Knox, Thomas (1754–1840), 1st earl of Ranfurly , 2nd Viscount Northland and MP, was born 5 August 1754, eldest among seven sons of Thomas Knox, 1st Viscount Northland of Dungannon , Co. Tyrone, and his wife Anne (d. 1803), second daughter of John, 1st Lord Knapton, and Elizabeth, eldest daughter of William Brownlow (qv) of Lurgan. Thomas Knox (1729–1818), 1st viscount, was born 29 April 1729, eldest surviving son among three sons and seven daughters of Thomas Knox (1694–1769), landowner, of Ballycruly, Co. Down, and afterwards Dungannon, Co. Tyrone, MP for Dungannon (1731–69) and deputy governor of Co. Tyrone, and Hester Echlin Knox (d. c.1766) of Ardquin, Co. Down. He entered St Mary Hall, Oxford, in 1747 and was MP for the family borough of Dungannon (1755–81) and governor and custos rotulorum of Co. Tyrone; in 1768 he stood unsuccessfully for Co. Tyrone. Initially he opposed the government, influenced by leading opposition figures such as Brownlow and Edmond Pery (qv) (his wife's sister's husband). In 1773 he was described by a government official (probably Sir John Blaquiere (qv)) as ‘totally independant [sic] and a man not much liked’ (Bodkin, 215). He was, however, considered amenable to government patronage and from the mid 1770s began to support the administration, voting in 1780 against Patriot motions for legislative independence. Raised to the peerage of Ireland 8 January 1781 as Baron Welles of Dungannon, apparently on the recommendation of Lord Hillsborough (qv), he was created Viscount Northland of Dungannon on 5 July 1791. He and his eldest son Thomas were members of the first Orange lodge established in Dublin on 4 June 1796, and the family also had close connections with Orange lodges in Tyrone. He supported the act of union and was a representative peer for Ireland (1800–18), supporting the tories. He died 5 November 1818 at Dungannon Park. His brother John Knox (1740–91) was collector of excise for Dublin city and MP for Dungannon (1769–76). Neither brother was known for his parliamentary oratory, and both supported proposals for catholic relief in 1774.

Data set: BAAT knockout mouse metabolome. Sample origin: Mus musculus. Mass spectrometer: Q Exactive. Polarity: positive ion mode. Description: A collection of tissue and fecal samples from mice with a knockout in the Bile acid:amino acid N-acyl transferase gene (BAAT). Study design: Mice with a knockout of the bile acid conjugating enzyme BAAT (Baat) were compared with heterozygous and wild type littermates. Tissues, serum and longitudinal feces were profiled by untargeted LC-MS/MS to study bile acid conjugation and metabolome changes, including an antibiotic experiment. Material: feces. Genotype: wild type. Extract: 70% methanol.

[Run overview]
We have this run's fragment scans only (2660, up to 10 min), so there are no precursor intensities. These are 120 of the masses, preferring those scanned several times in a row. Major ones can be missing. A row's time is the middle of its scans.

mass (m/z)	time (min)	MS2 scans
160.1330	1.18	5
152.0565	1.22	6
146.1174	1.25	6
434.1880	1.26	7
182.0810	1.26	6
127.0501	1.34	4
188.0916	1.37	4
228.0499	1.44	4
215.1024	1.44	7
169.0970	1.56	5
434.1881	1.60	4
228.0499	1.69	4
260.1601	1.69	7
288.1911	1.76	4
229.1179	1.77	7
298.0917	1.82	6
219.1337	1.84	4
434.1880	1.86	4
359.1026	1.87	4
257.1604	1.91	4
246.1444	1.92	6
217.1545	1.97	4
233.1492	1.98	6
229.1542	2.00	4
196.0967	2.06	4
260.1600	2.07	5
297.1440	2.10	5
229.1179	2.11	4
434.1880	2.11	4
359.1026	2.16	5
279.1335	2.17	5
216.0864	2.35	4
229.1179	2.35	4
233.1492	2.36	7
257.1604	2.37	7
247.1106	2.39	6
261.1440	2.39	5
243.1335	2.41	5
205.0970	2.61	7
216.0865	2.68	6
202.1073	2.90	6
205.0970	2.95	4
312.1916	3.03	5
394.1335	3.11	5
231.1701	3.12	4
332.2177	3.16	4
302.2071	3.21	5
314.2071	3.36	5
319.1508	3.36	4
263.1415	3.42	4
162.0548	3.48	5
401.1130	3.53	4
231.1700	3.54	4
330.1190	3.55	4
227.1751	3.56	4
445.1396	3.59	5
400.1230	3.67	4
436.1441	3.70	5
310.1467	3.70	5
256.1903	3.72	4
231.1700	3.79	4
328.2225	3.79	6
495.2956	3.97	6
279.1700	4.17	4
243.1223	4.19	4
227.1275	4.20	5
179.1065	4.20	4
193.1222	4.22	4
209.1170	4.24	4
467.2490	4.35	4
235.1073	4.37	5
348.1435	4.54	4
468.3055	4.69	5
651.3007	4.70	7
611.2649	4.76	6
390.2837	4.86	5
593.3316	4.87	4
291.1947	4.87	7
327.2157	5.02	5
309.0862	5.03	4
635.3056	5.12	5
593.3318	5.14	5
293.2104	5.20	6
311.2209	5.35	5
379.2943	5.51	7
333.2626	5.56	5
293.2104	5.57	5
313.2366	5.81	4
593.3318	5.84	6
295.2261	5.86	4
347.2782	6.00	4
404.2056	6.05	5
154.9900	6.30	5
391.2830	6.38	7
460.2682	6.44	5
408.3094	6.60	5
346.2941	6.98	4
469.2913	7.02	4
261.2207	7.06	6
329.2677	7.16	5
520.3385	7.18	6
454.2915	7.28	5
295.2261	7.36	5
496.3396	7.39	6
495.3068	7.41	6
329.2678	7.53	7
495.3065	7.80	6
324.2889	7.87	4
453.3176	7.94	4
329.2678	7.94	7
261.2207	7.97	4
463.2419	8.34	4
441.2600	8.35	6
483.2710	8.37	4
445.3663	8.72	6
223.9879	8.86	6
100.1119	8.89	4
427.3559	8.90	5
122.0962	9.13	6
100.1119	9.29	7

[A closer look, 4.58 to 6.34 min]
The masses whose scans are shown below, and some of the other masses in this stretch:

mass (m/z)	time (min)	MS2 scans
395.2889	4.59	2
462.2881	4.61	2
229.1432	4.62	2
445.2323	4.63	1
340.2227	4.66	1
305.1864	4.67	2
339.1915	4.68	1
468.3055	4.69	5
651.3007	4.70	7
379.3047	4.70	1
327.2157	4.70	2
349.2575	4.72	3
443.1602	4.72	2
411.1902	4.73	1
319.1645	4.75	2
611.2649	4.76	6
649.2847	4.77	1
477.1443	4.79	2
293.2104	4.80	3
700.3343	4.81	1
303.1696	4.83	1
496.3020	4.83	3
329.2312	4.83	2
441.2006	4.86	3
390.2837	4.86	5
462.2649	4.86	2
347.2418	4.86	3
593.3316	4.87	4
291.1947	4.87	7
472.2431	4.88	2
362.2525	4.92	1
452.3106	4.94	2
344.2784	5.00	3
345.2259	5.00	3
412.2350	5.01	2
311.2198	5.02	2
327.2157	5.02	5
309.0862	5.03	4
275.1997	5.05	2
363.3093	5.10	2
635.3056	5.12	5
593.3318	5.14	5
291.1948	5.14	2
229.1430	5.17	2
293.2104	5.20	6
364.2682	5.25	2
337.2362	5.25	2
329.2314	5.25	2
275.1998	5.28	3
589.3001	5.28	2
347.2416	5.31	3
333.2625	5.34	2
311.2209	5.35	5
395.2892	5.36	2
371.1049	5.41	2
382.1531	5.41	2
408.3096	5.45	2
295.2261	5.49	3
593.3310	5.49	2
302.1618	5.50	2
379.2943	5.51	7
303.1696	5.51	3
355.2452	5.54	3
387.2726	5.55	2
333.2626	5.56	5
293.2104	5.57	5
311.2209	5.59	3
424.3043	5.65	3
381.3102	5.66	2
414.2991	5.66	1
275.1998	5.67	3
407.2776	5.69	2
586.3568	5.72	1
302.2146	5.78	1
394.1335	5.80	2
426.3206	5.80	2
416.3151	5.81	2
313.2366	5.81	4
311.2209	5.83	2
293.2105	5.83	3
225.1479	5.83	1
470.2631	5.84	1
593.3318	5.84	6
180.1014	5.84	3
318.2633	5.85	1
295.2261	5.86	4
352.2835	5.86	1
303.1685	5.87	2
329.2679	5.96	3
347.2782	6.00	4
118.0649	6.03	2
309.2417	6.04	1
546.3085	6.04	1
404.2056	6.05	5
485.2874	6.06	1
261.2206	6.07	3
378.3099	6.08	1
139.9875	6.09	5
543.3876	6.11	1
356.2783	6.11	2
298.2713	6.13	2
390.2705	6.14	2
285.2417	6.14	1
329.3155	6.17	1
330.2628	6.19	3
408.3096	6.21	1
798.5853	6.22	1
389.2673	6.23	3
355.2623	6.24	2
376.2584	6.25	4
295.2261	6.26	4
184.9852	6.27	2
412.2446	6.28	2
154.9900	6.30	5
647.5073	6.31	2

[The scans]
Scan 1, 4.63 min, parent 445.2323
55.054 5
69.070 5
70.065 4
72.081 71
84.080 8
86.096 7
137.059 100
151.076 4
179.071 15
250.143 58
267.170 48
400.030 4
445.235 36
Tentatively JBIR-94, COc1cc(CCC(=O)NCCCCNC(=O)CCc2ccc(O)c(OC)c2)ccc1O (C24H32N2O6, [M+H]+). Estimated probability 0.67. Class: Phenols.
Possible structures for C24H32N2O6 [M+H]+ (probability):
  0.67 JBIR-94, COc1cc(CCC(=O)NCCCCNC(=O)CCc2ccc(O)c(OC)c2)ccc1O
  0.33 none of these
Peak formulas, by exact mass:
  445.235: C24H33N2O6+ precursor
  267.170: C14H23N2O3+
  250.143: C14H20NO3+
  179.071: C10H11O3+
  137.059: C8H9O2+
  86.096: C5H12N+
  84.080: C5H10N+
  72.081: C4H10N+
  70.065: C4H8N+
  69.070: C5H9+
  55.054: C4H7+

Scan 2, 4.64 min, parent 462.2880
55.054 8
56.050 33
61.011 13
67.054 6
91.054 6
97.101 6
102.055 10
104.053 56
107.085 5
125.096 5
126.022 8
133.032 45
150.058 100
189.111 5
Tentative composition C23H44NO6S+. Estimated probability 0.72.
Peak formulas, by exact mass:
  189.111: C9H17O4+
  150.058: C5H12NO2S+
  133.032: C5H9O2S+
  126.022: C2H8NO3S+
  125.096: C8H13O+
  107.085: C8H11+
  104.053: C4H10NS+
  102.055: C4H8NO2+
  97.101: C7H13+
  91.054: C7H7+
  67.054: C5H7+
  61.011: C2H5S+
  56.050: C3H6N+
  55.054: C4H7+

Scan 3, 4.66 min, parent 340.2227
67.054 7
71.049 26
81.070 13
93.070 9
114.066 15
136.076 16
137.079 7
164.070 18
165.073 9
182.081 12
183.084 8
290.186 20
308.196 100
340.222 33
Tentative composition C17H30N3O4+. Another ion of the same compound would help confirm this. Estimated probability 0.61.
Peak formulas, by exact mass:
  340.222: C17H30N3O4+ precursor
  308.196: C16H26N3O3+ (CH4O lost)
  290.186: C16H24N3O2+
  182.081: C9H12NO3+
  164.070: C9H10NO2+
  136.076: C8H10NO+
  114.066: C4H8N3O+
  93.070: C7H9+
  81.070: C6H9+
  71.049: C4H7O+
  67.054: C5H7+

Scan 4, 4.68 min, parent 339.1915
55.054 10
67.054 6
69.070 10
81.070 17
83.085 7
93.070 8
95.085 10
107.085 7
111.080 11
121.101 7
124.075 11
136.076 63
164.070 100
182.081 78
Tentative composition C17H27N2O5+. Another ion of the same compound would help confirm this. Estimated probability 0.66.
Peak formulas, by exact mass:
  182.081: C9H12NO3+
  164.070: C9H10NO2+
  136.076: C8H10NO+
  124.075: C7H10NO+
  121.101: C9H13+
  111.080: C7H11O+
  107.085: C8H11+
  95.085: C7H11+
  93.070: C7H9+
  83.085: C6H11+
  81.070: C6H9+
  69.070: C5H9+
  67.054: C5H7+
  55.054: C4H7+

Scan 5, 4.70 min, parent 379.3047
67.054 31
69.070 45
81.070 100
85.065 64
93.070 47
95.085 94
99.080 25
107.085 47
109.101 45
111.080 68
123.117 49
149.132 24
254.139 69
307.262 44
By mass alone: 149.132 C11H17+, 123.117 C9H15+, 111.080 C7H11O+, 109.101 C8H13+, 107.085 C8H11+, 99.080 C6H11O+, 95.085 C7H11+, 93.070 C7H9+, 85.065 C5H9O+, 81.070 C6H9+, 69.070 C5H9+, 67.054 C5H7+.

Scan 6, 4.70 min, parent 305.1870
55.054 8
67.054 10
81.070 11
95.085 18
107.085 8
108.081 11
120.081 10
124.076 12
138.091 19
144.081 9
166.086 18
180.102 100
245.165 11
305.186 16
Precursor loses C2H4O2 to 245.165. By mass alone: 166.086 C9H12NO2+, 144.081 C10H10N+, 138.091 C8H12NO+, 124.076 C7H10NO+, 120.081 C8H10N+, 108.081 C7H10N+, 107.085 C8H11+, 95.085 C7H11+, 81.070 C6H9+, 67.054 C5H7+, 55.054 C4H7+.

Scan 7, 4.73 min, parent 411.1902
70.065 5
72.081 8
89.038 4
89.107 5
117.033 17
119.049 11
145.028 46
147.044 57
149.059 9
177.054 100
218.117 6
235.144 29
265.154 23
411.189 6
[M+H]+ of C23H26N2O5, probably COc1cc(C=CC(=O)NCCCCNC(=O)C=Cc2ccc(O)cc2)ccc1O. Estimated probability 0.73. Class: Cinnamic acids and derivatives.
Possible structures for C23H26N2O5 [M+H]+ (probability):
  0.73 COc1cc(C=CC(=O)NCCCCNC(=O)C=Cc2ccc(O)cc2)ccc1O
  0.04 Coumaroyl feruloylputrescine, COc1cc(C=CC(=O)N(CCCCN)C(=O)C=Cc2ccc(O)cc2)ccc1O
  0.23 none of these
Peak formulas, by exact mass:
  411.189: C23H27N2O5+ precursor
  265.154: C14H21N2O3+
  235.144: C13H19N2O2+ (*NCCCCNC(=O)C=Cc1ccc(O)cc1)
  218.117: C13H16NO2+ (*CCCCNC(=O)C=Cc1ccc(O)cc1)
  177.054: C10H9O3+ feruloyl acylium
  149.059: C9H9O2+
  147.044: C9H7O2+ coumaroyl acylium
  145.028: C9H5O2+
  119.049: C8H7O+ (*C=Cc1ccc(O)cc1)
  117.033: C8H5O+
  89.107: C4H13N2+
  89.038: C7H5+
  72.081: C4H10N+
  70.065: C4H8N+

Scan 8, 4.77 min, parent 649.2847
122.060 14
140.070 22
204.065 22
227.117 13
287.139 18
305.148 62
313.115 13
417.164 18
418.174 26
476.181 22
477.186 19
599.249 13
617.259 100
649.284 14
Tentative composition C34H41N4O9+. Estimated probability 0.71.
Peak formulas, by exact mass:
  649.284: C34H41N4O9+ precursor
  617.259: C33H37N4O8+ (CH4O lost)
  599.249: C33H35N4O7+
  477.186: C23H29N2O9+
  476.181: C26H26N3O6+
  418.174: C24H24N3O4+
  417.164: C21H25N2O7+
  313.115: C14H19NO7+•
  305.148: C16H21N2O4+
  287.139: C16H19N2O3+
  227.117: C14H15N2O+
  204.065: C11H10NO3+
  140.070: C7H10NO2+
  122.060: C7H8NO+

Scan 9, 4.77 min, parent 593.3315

The 2nd viscount, Thomas Knox, entered Christ Church, Oxford in 1770. He was sheriff of Co. Tyrone (1779), foreman of the Tyrone grand jury (1792), lieutenant-colonel of the Tyrone militia (1793–4), joint weighmaster for Cork (1791–4), a trustee of the linen board (1795), and MP for Carlingford, Co. Louth (1776–83) by purchase, and for Dungannon (1783–90), and Co. Tyrone (1790–97, 1806–12). He generally supported the government, opposing legislative independence and parliamentary reform in the early 1780s; he voted for catholic relief (1778, 1793), but opposed it in 1795. His support for government was rewarded when he was appointed, with his brother Vesey, joint prothonotary of commons pleas for Ireland (1794–1814), which carried a salary of £10,000 a year. Until 1794 he enjoyed the patronage of Lord Abercorn (qv), the local political magnate, for whom he acted as a parliamentary manager. However, he alienated Abercorn for life by resigning his commission in the Tyrone militia, leading Abercorn to complain bitterly that ‘he considers everything merely as the job of the day’ (Blackstock, 217).